1) I see a bariatric gastroenterologist.  He specializes in RNY patients.  I saw him not 2 weeks ago when I told him I was getting a bit tender, but not anything horrible.  He wrote the script for carafate and script-strength prilosec to self-treat as needed and made an appointment for 6 months.  We didn’t think anything was bad.
2) He has no problem with me drinking coffee (of which I had not been drinking coffee of late, actually..)
3) I had not been a bad girl with my food or drink — no alcohol, no “no-no” things — nothing really to put me in the #BBGC except for being off the Christmas Card list for a certain group.

So with this said, this was out of the blue.  Yesterday’s food choices?  Protein latte (32g, baybee!), Campbell’s soup for lunch (how horrible!), some Dreamfield’s pasta w/ marinara and parmesan cheese for dinner, and then an Isopure Smoothie for “dessert” (liquid peach-flavored chalk!  Another 32g!)  And not a single narcotic for my headaches to sit in my pouch all day.  Certainly nothing to piss off my pouch.

So at 4am I’m on my kitchen floor, rocking to and fro, with tears running down my face.  The husband, who is now panicked beyond belief is trying his best to figure out what to do.  “ER?  Walk?  Sit up?  Lay down?  Go to the couch?  Off the hard floor?  Drink something?  Pain killer?”  So we try a pain killer.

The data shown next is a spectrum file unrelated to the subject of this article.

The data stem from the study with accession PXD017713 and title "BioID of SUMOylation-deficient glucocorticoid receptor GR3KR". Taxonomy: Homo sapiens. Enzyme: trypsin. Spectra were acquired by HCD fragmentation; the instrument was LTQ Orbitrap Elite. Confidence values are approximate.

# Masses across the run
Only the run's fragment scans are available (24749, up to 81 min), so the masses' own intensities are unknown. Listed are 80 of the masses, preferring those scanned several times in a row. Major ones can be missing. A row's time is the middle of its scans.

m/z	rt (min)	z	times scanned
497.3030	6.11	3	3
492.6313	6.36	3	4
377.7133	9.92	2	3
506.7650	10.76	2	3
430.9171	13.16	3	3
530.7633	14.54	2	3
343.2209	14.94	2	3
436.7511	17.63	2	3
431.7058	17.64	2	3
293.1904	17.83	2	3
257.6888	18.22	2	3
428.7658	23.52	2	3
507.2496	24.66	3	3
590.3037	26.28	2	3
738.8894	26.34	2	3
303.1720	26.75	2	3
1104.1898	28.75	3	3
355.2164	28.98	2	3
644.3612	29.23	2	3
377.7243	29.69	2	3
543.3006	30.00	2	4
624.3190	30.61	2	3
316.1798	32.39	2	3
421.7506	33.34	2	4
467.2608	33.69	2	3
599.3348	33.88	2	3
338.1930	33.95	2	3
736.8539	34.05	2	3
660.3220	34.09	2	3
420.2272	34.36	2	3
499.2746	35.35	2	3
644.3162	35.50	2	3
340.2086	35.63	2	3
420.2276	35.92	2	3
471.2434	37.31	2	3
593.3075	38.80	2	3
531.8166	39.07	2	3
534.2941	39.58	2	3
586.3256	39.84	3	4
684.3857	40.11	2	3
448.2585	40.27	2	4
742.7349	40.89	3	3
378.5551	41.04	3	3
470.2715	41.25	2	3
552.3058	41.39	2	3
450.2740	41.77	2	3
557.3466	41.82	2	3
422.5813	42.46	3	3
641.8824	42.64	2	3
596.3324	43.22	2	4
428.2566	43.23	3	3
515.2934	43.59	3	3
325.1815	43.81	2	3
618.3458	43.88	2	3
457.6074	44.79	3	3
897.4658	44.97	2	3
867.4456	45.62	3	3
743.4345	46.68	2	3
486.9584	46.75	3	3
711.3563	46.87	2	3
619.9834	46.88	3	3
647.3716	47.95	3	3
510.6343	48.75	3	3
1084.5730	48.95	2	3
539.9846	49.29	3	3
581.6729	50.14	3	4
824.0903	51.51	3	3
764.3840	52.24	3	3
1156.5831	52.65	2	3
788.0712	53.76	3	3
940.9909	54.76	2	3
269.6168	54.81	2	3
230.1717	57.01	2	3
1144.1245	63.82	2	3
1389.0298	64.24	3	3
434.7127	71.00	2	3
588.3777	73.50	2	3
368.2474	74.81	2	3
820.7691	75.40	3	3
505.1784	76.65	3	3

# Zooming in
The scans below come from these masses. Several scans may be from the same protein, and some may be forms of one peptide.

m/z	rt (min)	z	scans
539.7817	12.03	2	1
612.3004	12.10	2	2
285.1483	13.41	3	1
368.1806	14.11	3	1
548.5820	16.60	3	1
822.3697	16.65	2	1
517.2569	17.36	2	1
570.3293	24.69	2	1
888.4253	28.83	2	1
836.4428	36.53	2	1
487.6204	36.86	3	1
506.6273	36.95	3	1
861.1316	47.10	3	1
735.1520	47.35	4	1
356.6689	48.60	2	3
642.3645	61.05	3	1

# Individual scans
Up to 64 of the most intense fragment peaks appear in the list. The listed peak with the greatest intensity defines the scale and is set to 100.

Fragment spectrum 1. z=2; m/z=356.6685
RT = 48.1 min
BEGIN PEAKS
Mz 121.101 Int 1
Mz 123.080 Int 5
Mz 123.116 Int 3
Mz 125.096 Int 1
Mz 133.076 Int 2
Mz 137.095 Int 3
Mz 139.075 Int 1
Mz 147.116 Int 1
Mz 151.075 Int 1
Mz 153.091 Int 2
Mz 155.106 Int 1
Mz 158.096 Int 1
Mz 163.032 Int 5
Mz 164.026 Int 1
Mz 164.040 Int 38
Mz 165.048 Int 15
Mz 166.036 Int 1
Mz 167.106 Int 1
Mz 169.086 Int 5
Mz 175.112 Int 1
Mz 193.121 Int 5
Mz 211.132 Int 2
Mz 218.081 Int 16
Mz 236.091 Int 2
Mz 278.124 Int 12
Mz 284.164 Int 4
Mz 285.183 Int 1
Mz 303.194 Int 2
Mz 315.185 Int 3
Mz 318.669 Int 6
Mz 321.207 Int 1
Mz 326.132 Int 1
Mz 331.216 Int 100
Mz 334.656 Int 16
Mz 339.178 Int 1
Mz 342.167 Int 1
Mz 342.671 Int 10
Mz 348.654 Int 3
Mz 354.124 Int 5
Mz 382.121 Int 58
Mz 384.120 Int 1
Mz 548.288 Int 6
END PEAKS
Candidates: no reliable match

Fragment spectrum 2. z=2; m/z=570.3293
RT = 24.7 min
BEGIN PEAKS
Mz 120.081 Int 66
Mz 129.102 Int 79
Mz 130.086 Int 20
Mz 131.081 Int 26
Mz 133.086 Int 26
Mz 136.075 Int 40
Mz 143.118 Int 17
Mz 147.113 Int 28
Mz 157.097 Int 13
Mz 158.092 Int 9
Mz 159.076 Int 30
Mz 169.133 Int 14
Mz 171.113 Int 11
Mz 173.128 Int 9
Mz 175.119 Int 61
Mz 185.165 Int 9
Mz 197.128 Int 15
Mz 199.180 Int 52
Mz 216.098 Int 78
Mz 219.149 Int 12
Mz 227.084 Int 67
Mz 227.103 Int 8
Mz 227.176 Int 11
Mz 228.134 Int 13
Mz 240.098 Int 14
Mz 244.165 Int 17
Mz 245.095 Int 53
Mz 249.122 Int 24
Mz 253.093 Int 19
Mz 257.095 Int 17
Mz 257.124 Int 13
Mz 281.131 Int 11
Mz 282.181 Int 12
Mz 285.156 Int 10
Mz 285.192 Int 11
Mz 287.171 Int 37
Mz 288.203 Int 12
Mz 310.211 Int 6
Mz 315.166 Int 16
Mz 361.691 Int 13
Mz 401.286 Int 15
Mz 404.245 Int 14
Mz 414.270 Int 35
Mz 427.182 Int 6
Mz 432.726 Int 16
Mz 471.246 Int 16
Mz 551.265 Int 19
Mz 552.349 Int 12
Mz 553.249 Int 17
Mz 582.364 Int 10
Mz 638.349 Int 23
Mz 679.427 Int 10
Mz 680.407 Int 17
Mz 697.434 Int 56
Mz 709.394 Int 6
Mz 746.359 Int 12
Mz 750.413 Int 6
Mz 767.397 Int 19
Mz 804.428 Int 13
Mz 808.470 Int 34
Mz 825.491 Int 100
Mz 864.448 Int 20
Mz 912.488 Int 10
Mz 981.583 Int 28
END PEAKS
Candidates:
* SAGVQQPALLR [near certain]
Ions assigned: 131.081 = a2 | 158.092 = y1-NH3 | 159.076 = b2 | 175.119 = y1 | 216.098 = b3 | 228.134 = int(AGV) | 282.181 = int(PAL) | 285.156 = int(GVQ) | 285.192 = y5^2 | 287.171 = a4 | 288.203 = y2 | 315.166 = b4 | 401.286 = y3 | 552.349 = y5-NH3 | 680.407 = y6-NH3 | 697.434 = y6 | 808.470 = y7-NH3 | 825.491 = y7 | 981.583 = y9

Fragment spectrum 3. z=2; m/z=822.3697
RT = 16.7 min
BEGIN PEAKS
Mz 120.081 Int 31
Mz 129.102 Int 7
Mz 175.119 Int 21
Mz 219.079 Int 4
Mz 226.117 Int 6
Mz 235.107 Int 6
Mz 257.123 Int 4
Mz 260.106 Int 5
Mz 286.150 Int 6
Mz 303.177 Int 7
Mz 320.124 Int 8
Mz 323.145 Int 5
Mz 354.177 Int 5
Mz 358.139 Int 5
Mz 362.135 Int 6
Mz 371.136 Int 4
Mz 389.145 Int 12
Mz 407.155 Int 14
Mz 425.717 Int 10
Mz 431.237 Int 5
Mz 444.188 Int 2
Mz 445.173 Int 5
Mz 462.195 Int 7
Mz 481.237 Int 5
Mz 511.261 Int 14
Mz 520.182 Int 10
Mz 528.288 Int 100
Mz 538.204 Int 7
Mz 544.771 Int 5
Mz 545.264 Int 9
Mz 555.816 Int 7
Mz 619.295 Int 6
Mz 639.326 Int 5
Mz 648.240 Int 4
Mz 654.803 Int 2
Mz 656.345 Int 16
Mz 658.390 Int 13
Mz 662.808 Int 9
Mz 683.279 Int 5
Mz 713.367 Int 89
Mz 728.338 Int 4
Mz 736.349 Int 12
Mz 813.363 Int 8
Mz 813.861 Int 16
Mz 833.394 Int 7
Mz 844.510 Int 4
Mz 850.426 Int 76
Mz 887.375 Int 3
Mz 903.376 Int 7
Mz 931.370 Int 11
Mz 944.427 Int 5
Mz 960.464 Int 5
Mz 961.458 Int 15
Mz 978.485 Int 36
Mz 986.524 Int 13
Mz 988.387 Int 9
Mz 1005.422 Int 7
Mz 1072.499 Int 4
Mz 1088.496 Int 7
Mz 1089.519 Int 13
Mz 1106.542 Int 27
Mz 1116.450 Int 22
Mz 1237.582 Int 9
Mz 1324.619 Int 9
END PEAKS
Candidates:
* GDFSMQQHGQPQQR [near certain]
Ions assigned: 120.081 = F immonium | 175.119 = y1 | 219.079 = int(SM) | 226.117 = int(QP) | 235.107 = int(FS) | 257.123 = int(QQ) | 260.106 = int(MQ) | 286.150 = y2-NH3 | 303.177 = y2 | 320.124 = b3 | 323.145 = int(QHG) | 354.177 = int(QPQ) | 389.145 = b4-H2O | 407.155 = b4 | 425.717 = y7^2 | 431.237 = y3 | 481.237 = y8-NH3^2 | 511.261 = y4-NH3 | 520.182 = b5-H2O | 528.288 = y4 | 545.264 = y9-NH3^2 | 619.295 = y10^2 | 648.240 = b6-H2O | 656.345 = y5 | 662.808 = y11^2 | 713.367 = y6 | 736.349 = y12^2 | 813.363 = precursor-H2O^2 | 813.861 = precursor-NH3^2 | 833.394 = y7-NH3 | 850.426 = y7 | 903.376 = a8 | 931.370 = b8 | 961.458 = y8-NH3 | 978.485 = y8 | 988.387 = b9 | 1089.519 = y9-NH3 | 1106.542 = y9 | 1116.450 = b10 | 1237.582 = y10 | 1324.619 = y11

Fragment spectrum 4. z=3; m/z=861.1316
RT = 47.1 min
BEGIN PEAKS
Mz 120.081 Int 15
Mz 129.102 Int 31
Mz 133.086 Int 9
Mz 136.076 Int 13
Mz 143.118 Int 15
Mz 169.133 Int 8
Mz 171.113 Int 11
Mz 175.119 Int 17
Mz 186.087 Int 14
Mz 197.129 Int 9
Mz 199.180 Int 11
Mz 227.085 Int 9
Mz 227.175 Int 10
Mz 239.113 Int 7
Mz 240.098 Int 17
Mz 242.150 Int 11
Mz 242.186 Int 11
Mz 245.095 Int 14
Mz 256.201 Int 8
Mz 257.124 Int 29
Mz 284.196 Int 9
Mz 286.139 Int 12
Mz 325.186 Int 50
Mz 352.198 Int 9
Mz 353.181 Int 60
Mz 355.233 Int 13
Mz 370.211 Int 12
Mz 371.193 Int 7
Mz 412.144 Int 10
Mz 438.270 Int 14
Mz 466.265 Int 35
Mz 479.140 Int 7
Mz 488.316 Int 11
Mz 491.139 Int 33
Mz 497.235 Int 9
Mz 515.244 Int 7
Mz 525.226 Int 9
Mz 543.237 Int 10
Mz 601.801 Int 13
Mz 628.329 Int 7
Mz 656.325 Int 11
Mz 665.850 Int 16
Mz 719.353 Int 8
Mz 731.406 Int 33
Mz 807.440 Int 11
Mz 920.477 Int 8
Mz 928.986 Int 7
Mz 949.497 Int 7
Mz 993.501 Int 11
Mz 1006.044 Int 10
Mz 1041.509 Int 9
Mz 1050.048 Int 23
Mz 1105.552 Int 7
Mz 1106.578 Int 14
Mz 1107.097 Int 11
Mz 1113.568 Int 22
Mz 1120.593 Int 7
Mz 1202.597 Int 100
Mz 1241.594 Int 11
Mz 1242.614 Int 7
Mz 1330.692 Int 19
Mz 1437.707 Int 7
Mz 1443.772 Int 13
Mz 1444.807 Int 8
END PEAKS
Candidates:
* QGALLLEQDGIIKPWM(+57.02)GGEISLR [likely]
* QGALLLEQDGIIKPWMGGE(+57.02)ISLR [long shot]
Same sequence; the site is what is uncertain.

And for the record — pain killers are good — EXCEPT when you have an apparent gaping hole in your pouch.  Because when it hit?  OMGIWANNADIEPLEASEKILLMENOWPLEASEOMGPLEASEOMGWHERESTHEKNIFETHATISSTABBINGME?!?!  I thought I was about to faint when it hit — and there was NO mistaking when it hit.  Cause I saw stars.  And I was inside.

So another dose of Carafate.  And 10 Tums.  Glass of milk.  A discussion of protein and why it’s so vital to me and the healing process?

Why I couldn’t go to the local ER (they have a love affair with Toradol — the last time this happened?  They pushed a dose on me despite being told NO adamantly several times.)

And by 6am I could get out of my fetal ball on the kitchen floor and walk around — just in time to see our daughter up.


So now I have a call in to my Bari-GI to see him this afternoon.  Not that I really have the time.  And I already know what the answer will be — an endoscopy to see what’s going on.  Not that I have the time for that, either.  But he’s super protective of us RNYers of his — and there are worse things in life, I suppose.